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Pilgrim, Osborne just a little wiser

By Staff | Jan 17, 2014

After it finally was able to shed the muddled psychological carryover from a loss to the nation’s No. 1 ranked team (West Liberty), Shepherd showed visiting University of Virginia at Wise a definitive 60-point second half scoring splurge.

he Mountain East Conference game was more than a tale of two completely different halves of men’s basketball.

Shepherd was without much merit in the first half. But then the Rams outgunned Virginia-Wise by 25 points in the second session to win going away, 88-76, and maintain second place in the 12-school league.

It was a whopping 60-point second half that carried the Rams to their 11-3 overall record and a win that placed them at 6-2 in their conference.

The wholly consistent part of the Shepherd hustle-stained effort was the scoring of Marcus Pilgrim. It was Pilgrim putting on a sort of Pilgrim’s Progress night with enough first-half scoring to keep the Rams from being swept away down the frigid Potomac River before they righted themselves in a torrid second half display that was orchestrated by Pilgrim and the suddenly on-fire Brantley Osborne.

Shepherd trailed by 11 points at the half. Osborne, who came to Saturday night with about a 20-points per game average, had not even scored until there were only 30 seconds left before the first half closed.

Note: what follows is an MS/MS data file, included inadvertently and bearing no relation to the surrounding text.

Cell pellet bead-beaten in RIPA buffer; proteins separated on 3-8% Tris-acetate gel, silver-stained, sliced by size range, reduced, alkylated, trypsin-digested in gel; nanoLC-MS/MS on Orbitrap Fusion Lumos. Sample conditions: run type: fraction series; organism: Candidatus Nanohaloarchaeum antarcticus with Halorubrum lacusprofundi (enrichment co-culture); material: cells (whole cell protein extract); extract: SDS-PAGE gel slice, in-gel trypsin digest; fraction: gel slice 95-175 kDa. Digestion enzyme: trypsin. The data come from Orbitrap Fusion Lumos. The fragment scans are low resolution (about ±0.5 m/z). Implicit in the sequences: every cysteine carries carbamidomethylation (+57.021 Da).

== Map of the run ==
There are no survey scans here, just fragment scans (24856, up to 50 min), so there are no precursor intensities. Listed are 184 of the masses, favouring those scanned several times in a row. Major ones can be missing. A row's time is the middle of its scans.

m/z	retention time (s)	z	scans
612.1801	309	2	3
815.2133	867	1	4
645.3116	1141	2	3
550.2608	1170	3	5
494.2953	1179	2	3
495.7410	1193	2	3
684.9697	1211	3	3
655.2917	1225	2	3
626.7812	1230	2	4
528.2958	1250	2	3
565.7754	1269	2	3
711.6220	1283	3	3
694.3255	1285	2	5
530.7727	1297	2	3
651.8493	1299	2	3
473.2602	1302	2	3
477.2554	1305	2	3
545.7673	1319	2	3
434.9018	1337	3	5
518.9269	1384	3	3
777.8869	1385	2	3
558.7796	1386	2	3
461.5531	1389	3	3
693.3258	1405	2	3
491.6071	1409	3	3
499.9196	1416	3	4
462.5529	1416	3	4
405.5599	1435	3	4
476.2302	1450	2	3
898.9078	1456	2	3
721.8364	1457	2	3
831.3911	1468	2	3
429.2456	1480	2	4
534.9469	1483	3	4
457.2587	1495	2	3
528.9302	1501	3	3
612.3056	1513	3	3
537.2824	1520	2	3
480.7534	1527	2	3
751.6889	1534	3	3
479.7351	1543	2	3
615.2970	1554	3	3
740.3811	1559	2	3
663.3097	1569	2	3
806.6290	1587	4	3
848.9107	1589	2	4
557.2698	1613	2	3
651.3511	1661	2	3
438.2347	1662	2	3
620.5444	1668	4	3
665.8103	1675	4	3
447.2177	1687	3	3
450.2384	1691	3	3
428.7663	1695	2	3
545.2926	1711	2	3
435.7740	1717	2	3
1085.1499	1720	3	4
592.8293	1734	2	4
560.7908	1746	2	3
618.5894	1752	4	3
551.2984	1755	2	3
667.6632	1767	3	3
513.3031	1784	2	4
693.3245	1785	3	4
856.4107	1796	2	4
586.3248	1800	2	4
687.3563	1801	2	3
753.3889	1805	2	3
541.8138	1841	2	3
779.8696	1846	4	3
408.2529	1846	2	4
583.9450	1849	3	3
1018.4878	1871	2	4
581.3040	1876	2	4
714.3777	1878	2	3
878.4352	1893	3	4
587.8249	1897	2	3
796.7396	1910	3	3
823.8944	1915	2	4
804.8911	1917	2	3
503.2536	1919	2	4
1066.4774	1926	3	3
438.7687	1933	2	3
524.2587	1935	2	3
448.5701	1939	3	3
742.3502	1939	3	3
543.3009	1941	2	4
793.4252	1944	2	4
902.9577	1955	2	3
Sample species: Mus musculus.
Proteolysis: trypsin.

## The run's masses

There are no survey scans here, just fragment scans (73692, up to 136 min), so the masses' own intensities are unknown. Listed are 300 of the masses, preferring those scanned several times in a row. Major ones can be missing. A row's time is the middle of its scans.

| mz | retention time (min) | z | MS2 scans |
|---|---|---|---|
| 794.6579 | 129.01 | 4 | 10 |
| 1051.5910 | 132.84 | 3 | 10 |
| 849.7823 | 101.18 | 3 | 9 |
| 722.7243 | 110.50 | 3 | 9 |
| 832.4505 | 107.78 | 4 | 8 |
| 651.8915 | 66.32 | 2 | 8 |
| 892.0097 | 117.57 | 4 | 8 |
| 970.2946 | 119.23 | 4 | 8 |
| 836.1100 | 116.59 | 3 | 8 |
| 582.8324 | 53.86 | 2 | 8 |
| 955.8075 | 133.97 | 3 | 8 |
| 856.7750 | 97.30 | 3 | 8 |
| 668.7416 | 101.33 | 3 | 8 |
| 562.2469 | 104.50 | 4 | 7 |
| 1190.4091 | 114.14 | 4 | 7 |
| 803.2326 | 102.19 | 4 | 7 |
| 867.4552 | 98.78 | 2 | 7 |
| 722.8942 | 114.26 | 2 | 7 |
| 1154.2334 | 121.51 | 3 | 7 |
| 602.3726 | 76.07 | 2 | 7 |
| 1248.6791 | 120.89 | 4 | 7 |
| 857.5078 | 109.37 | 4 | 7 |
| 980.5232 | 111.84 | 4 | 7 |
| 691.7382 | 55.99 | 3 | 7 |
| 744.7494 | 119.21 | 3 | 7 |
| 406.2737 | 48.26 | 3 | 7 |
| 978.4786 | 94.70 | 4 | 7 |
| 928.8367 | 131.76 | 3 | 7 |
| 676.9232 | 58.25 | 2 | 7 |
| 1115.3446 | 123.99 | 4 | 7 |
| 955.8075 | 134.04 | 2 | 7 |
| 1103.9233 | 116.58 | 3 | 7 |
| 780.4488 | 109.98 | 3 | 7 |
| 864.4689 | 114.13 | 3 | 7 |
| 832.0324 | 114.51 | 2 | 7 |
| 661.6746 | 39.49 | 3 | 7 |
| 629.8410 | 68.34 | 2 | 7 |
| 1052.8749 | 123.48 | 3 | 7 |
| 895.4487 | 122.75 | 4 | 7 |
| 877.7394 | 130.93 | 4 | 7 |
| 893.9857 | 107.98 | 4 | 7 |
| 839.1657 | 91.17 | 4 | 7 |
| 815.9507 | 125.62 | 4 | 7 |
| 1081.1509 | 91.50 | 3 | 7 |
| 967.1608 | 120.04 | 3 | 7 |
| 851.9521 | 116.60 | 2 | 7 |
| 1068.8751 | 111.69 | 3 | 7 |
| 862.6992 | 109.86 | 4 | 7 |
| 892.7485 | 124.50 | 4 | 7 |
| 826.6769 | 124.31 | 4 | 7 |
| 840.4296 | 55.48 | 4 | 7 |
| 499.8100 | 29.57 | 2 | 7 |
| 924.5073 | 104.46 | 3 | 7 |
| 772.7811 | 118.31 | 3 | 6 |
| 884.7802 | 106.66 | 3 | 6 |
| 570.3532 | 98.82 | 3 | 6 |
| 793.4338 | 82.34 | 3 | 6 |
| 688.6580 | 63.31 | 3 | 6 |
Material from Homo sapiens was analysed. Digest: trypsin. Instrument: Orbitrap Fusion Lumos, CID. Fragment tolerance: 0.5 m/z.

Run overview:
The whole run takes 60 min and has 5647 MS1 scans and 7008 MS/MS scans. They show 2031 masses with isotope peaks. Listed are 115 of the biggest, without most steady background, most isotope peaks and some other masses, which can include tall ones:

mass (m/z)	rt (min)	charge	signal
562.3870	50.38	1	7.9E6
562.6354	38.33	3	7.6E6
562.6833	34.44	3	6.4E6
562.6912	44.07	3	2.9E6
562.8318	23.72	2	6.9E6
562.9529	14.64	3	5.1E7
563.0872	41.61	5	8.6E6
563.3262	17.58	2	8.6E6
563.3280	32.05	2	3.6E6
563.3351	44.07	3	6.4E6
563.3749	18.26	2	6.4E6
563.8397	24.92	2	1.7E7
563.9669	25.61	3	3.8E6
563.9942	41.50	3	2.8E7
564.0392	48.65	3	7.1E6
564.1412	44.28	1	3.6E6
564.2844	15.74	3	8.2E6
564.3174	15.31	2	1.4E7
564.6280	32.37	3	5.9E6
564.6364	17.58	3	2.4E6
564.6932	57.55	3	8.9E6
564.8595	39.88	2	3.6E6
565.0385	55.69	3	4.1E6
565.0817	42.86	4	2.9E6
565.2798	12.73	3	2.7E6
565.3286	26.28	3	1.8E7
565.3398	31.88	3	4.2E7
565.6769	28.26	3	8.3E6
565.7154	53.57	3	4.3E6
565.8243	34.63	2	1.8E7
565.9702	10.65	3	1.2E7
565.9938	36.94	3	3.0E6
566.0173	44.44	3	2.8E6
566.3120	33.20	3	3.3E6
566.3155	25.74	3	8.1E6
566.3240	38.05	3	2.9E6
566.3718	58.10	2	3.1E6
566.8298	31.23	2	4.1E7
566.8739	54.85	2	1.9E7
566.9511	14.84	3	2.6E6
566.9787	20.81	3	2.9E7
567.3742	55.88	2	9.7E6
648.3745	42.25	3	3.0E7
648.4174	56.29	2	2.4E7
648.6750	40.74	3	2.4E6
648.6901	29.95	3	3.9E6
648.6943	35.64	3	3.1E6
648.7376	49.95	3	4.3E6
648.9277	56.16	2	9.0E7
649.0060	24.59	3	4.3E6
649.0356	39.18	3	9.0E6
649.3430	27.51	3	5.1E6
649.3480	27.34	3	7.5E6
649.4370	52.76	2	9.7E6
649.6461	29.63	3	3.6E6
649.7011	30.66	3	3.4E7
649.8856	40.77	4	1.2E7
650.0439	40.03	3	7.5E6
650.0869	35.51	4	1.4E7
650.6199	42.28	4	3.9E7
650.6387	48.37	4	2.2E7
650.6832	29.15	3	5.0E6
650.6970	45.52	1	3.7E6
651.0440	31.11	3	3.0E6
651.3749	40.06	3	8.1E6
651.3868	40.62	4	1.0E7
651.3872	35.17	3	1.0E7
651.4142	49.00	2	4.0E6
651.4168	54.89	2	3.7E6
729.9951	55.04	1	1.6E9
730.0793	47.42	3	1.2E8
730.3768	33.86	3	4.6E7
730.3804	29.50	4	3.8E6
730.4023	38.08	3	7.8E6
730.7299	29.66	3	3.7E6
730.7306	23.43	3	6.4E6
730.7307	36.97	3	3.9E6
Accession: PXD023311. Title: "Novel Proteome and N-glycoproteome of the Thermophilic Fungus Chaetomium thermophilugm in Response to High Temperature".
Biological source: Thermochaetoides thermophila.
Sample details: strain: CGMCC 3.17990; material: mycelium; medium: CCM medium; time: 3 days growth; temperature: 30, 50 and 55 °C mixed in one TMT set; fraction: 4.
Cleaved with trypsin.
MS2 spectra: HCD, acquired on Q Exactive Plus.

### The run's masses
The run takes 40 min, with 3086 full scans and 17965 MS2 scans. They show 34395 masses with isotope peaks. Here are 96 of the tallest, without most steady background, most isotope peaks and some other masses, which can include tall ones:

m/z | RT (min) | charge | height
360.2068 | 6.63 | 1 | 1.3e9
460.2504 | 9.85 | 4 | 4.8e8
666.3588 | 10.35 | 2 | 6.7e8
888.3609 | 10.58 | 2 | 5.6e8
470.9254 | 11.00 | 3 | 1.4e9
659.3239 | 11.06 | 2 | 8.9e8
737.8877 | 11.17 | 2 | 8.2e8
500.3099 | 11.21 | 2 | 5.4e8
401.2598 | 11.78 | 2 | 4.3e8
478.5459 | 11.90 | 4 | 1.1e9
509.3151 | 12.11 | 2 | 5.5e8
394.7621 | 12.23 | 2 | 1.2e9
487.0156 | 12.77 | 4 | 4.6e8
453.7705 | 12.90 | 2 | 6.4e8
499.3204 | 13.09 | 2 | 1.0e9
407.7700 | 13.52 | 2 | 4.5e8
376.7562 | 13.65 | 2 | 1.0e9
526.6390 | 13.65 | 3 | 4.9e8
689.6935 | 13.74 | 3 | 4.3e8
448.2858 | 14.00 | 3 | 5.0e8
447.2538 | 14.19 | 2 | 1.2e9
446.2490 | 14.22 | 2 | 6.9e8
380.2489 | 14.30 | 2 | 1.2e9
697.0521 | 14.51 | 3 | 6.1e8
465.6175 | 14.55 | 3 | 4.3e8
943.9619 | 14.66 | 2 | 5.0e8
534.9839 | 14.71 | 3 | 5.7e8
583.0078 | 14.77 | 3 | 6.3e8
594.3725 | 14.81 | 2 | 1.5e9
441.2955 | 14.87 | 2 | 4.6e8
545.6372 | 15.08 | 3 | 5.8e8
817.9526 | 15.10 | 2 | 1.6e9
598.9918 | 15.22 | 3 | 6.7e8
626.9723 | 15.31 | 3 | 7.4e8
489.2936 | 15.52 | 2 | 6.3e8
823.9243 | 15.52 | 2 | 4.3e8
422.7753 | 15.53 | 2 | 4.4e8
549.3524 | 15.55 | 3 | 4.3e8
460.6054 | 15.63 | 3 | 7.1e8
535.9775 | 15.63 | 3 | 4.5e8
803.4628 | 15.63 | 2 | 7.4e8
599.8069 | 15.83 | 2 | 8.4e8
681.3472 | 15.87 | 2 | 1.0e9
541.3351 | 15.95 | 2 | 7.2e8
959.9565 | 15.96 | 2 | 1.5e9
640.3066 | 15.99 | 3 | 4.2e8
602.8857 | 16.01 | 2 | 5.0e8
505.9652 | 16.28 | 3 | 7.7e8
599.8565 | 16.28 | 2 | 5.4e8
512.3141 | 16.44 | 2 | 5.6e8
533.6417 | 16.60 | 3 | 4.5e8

But then Osborne strafed Virginia-Wise with 20 second-half points.Pilgrim kept on scoring, in fact finally getting Shepherd the lead at 61-57 with successive three-pointers.

Once they had finally submerged all of the ever-shrinking Virginia-Wise lead, the Rams marched to the victory with excellent free throw shooting in the final four minutes where they wore a path to the foul line.

All-out Shepherd hustle that had brought the eager crowd’s lusty voices into play had erased all of Virginia-Wise’s lead after nine minutes of the second half.

Spicing the Rams’ victory stew was the defensive rebounding from forward Kevin Jones. When it was swallowing the Cavalier lead, Shepherd had only a six-player rotation of Pilgrim, Osborne, Jones, Morgan McDonald, Naim Muhammad and Austin Cunningham. Those six players made Shepherd’s reinstituted full-court pressure defense a useful tool because it further fatigued the bench-bare Cavaliers and helped Pilgrim, Osborne and company find mostly unhurried and uncontested shots.

The raucous second half made people forget Virginia-Wise’s 9-0 lead, the scant number of rebounds the Rams could claim in the opening section and the 41-28 halftime deficit Shepherd saw.

Pilgrim and Osborne had given the smallish Butcher Center crowd reasons to become full-throated. And the people responded with loud cheering as the Rams rode off with another MEC victory that kept them behind only undefeated West Liberty in the standings.